Trip Planning Tips: Diplomatic Flights – Part 1: Tips & Considerations

> | December 30, 2015 | 0 Comments

Trip Planning Tips: Diplomatic Flights – Part 1:  Tips & Considerations

This business aviation blog post is part of a series on diplomatic flights.

Permit, flight planning, and handling considerations for diplomatic flights differ from conventional private non-revenue and charter (non-scheduled commercial) operations. The planning process for diplomatic clearances involves country-to-country coordination, and there may be limitations on how involved your 3rd-party provider can be in this process. To avoid potential day of operation issues there are several tips and considerations to keep in mind.

The following is an overview of what you need to know:

1. Basic considerations

Diplomatic flights include both head of state flights and flights with passengers traveling on diplomatic clearances (DC). While these are normally operated as private flights there are cases where diplomatic flights may be charters. Head of state and diplomatic flights, typically, require more permits than standard private flights.

2. Permit lead times

While lead times vary worldwide, permits for diplomatic flights are often processed on short notice. Airport slots, parking and ground service arrangements are, in most cases, set up quickly for qualified diplomatic or head of state flights. In some cases, however, these flights may need to comply with official permit lead time guidelines.

3. Requesting diplomatic permits

These permits are normally obtained via diplomatic channels, and 3rd-party providers may have limited ability to get involved in the process. If a 3rd-party provider tries to request a permit for a diplomatic flight, they’ll likely be told that the process must go through diplomatic channels. There are, however, exceptions. Be aware that call signs are necessary for diplomatic permit requests if the flight will be using one. All permit requests must include both aircraft tail number and call sign (if using one), to ensure that the confirmation contains that information. If a call sign is used but not indicated on your appropriate permits, the flight plan will likely be denied.

4. Documentation

In many cases little advance documentation is needed for a flight operating on a diplomatic clearance. There are even cases where permits may not be required for these diplomatic movements. This, however, always needs to be confirmed in advance.

5. Flight planning

It’s important to ensure that your 3rd-party providers are given copies of all the permits that have been obtained, including copies of the hardcopy confirmations. This helps ensure that correct routings are used for flight plans and that required permit confirmations are placed in remarks section 18 of flight plans. It’s always important to check that the filed flight plan matches the route of flight indicated on the diplomatic permit.

6. APIS requirements

Diplomatic flights operating to the U.S. may not need to file Advance Passenger Information System (APIS) with complete information. These exceptions, however, only cover individuals who have U.S. diplomatic clearance. All others onboard, a child’s nanny for example, must provide full information in advance for APIS filing. In the case of Mexico, APIS must be filed for all diplomatic flights, but diplomatic passengers are not required to be listed. It’s recommended to check with your 3rd-party provider to determine any APIS requirements for your destination.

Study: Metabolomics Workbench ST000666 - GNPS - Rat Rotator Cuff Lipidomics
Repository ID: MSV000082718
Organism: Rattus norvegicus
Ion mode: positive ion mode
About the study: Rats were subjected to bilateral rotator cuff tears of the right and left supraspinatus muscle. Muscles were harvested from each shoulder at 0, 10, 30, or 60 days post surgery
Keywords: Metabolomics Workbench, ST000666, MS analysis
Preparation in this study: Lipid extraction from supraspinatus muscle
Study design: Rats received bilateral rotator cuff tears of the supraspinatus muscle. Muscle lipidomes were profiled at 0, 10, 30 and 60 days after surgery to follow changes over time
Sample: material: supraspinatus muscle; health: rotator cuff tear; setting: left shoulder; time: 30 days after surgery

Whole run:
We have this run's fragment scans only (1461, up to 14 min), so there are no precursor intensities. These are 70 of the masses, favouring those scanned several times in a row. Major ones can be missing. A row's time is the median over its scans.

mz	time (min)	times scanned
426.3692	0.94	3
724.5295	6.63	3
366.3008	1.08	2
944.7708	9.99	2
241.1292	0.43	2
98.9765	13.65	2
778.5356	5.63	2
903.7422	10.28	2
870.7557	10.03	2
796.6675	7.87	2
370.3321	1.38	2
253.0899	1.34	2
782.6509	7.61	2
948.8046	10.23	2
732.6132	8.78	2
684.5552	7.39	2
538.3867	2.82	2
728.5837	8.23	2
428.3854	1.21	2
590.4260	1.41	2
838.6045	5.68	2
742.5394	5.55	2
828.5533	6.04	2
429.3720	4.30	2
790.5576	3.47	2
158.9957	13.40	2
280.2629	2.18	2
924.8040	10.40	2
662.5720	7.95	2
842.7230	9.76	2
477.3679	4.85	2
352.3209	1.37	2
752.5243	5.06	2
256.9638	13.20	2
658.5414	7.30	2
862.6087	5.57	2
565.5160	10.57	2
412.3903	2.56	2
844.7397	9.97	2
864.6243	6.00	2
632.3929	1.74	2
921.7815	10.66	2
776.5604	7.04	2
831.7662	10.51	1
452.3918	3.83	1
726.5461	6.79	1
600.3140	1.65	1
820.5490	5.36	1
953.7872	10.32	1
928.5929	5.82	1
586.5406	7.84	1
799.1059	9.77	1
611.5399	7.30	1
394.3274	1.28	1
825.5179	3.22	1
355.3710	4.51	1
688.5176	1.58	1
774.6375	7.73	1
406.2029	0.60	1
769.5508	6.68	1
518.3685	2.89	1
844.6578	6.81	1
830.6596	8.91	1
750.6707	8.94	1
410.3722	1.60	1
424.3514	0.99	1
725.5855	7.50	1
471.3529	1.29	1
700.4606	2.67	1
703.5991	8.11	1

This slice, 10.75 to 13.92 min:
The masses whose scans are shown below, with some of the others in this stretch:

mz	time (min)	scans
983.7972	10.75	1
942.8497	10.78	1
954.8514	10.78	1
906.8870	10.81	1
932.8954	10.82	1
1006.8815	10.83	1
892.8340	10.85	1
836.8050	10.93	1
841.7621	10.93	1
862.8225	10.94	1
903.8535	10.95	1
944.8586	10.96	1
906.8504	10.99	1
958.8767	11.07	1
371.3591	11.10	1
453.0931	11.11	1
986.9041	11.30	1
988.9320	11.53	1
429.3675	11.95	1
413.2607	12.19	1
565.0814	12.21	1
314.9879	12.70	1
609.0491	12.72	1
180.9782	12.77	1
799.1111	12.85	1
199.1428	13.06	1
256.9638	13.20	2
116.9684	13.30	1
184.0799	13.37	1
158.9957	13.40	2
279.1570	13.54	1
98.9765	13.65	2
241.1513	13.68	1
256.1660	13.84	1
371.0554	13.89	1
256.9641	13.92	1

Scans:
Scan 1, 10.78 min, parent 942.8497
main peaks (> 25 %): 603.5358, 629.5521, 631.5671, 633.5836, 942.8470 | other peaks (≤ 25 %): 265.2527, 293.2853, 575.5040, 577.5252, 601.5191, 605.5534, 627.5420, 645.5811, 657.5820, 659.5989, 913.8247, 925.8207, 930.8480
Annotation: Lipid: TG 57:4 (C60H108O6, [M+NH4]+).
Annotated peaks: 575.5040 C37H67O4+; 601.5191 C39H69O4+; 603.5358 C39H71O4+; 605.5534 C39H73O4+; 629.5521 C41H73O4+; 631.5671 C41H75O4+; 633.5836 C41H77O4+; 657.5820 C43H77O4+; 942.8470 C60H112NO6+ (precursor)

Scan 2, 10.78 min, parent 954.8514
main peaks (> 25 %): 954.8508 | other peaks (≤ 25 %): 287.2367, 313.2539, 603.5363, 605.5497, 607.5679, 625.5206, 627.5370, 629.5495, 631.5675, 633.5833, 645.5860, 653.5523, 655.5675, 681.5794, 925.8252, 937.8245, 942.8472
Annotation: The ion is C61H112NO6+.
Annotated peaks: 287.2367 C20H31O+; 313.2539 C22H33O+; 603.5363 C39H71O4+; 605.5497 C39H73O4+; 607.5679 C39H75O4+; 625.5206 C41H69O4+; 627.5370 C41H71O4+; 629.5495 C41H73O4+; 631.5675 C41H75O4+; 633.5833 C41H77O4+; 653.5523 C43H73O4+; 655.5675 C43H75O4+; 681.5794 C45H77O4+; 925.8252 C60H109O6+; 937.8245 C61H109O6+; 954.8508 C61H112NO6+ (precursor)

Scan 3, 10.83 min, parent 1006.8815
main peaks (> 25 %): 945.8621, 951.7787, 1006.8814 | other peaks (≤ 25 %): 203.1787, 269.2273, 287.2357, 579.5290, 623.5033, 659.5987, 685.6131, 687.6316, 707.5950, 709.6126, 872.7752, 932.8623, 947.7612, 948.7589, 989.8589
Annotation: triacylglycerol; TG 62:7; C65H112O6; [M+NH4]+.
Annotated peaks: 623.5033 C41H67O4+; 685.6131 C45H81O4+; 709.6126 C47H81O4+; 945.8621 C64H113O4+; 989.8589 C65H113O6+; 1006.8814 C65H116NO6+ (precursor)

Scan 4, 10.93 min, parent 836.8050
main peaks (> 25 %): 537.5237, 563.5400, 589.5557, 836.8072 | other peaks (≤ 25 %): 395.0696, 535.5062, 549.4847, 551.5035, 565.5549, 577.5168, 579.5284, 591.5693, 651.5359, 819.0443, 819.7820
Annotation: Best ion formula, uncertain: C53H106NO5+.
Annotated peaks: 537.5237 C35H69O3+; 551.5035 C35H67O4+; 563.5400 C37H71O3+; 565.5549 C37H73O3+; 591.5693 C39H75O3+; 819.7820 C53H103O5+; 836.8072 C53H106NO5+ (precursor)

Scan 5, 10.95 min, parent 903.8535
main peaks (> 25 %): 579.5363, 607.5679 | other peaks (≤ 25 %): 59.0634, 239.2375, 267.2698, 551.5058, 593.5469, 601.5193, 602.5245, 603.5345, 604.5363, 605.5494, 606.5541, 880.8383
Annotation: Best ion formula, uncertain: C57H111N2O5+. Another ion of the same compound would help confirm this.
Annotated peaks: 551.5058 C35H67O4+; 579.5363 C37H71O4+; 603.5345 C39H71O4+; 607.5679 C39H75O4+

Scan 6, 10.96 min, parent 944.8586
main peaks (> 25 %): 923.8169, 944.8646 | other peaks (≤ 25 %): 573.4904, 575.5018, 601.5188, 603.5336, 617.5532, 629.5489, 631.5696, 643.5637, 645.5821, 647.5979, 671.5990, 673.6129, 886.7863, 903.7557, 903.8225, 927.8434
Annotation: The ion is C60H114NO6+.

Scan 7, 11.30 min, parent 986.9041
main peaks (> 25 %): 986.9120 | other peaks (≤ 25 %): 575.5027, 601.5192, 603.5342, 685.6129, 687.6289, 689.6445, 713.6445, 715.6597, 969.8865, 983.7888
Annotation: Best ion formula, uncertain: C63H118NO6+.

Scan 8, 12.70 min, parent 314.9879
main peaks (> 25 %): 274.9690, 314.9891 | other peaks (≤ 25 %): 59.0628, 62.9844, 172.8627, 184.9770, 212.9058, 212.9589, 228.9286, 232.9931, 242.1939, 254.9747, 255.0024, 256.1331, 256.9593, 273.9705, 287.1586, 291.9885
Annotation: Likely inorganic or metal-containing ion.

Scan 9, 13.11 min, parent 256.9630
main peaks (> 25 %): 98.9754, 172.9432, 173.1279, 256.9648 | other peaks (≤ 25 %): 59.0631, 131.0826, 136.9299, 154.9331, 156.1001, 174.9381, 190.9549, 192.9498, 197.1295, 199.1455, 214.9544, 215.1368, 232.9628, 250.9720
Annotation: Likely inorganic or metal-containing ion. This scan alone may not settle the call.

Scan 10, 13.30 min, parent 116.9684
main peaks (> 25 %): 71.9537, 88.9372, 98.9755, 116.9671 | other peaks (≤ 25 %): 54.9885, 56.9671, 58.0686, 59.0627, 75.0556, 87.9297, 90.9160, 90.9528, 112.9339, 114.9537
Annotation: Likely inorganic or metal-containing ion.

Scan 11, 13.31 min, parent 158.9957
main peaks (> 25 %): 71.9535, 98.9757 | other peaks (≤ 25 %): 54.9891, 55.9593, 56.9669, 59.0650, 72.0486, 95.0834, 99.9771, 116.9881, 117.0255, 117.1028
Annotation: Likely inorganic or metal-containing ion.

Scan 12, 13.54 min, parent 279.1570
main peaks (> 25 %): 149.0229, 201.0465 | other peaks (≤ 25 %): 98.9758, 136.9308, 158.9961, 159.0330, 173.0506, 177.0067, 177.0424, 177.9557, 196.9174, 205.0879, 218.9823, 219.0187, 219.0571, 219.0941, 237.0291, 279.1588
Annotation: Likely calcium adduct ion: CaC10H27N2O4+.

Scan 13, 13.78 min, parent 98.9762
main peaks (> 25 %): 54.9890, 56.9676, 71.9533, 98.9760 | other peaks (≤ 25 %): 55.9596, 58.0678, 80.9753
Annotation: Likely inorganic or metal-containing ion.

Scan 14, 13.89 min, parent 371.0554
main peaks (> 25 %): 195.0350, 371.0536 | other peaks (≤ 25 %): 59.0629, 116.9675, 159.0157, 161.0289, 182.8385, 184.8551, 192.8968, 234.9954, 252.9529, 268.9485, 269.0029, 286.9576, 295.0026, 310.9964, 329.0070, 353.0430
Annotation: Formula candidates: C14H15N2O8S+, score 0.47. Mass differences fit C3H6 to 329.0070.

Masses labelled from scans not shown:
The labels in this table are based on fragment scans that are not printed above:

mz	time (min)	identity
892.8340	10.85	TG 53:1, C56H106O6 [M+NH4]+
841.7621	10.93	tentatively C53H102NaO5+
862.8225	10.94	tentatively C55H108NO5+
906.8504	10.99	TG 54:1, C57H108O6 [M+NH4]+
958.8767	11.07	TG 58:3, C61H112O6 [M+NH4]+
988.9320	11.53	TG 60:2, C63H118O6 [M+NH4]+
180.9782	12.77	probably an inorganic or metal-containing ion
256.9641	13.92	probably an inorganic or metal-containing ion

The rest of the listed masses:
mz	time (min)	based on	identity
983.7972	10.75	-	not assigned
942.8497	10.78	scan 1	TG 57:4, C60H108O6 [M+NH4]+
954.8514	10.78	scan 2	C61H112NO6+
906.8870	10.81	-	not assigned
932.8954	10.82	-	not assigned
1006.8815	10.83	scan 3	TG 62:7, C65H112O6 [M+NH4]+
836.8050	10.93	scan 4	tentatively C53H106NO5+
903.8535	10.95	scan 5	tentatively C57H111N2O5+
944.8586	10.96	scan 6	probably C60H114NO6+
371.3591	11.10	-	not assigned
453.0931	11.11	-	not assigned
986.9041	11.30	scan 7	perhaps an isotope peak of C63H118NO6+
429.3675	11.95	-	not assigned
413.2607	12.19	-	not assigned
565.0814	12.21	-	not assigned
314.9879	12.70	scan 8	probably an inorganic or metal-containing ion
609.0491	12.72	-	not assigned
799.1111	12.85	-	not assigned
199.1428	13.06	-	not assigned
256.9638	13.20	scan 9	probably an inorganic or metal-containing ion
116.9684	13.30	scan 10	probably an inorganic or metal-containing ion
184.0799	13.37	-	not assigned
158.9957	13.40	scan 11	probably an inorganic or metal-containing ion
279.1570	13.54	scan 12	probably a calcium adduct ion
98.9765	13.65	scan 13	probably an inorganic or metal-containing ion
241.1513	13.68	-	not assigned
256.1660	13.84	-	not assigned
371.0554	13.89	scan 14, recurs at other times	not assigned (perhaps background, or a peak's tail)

7. Ground handling

Even though permits may be obtained on short notice, via diplomatic channels, it’s always recommended to provide as much advance notification as possible to ensure parking and all required services upon arrival. Be sure the ground handler is aware of the diplomatic flight status. Diplomatic flights typically receive priority, in terms of handling and parking, and your ground handler must ensure that an appropriate number of ground agents are on hand to handle arrival/departure. Additionally, diplomatic flights are often permitted to have vehicles brought onto the ramp and up to the aircraft. Always be careful to verify that two different ground handlers have not been obtained. There are cases where both the embassy and the 3rd-party provider may have requested ground handling at a certain location. So, always let your 3rd-party provider know about any airport or handling services that may have been set up directly.


Be sure that all required permits are obtained, and noted on the flight plan, for flights operating under diplomatic clearances. Check on all applicable APIS reporting requirements. Let your ground handler know of the flight’s diplomatic status and any services needed upon arrival.

Later, we’ll discuss operational details for diplomatic flights.


If you have any questions about this article or would like assistance planning your next diplomatic flight, contact me at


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Category : Best Practice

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Earnest Rocha is Senior Trip Owner on the Bravo Team at Universal Weather and Aviation, Inc. He’s been involved in the aviation industry for more than 14 years and, currently, has areas of particular expertise in both Central and South America. Active in the U.S. Navy for five years, and with four years and counting in the Navy reserves, Earnest enjoys the challenges of helping his clients manage successful and trouble-free operations to all areas of the world. He’s fluent in both Spanish and English and routinely works on resolving any day-of-operations issues that may come up. Earnest can be reached at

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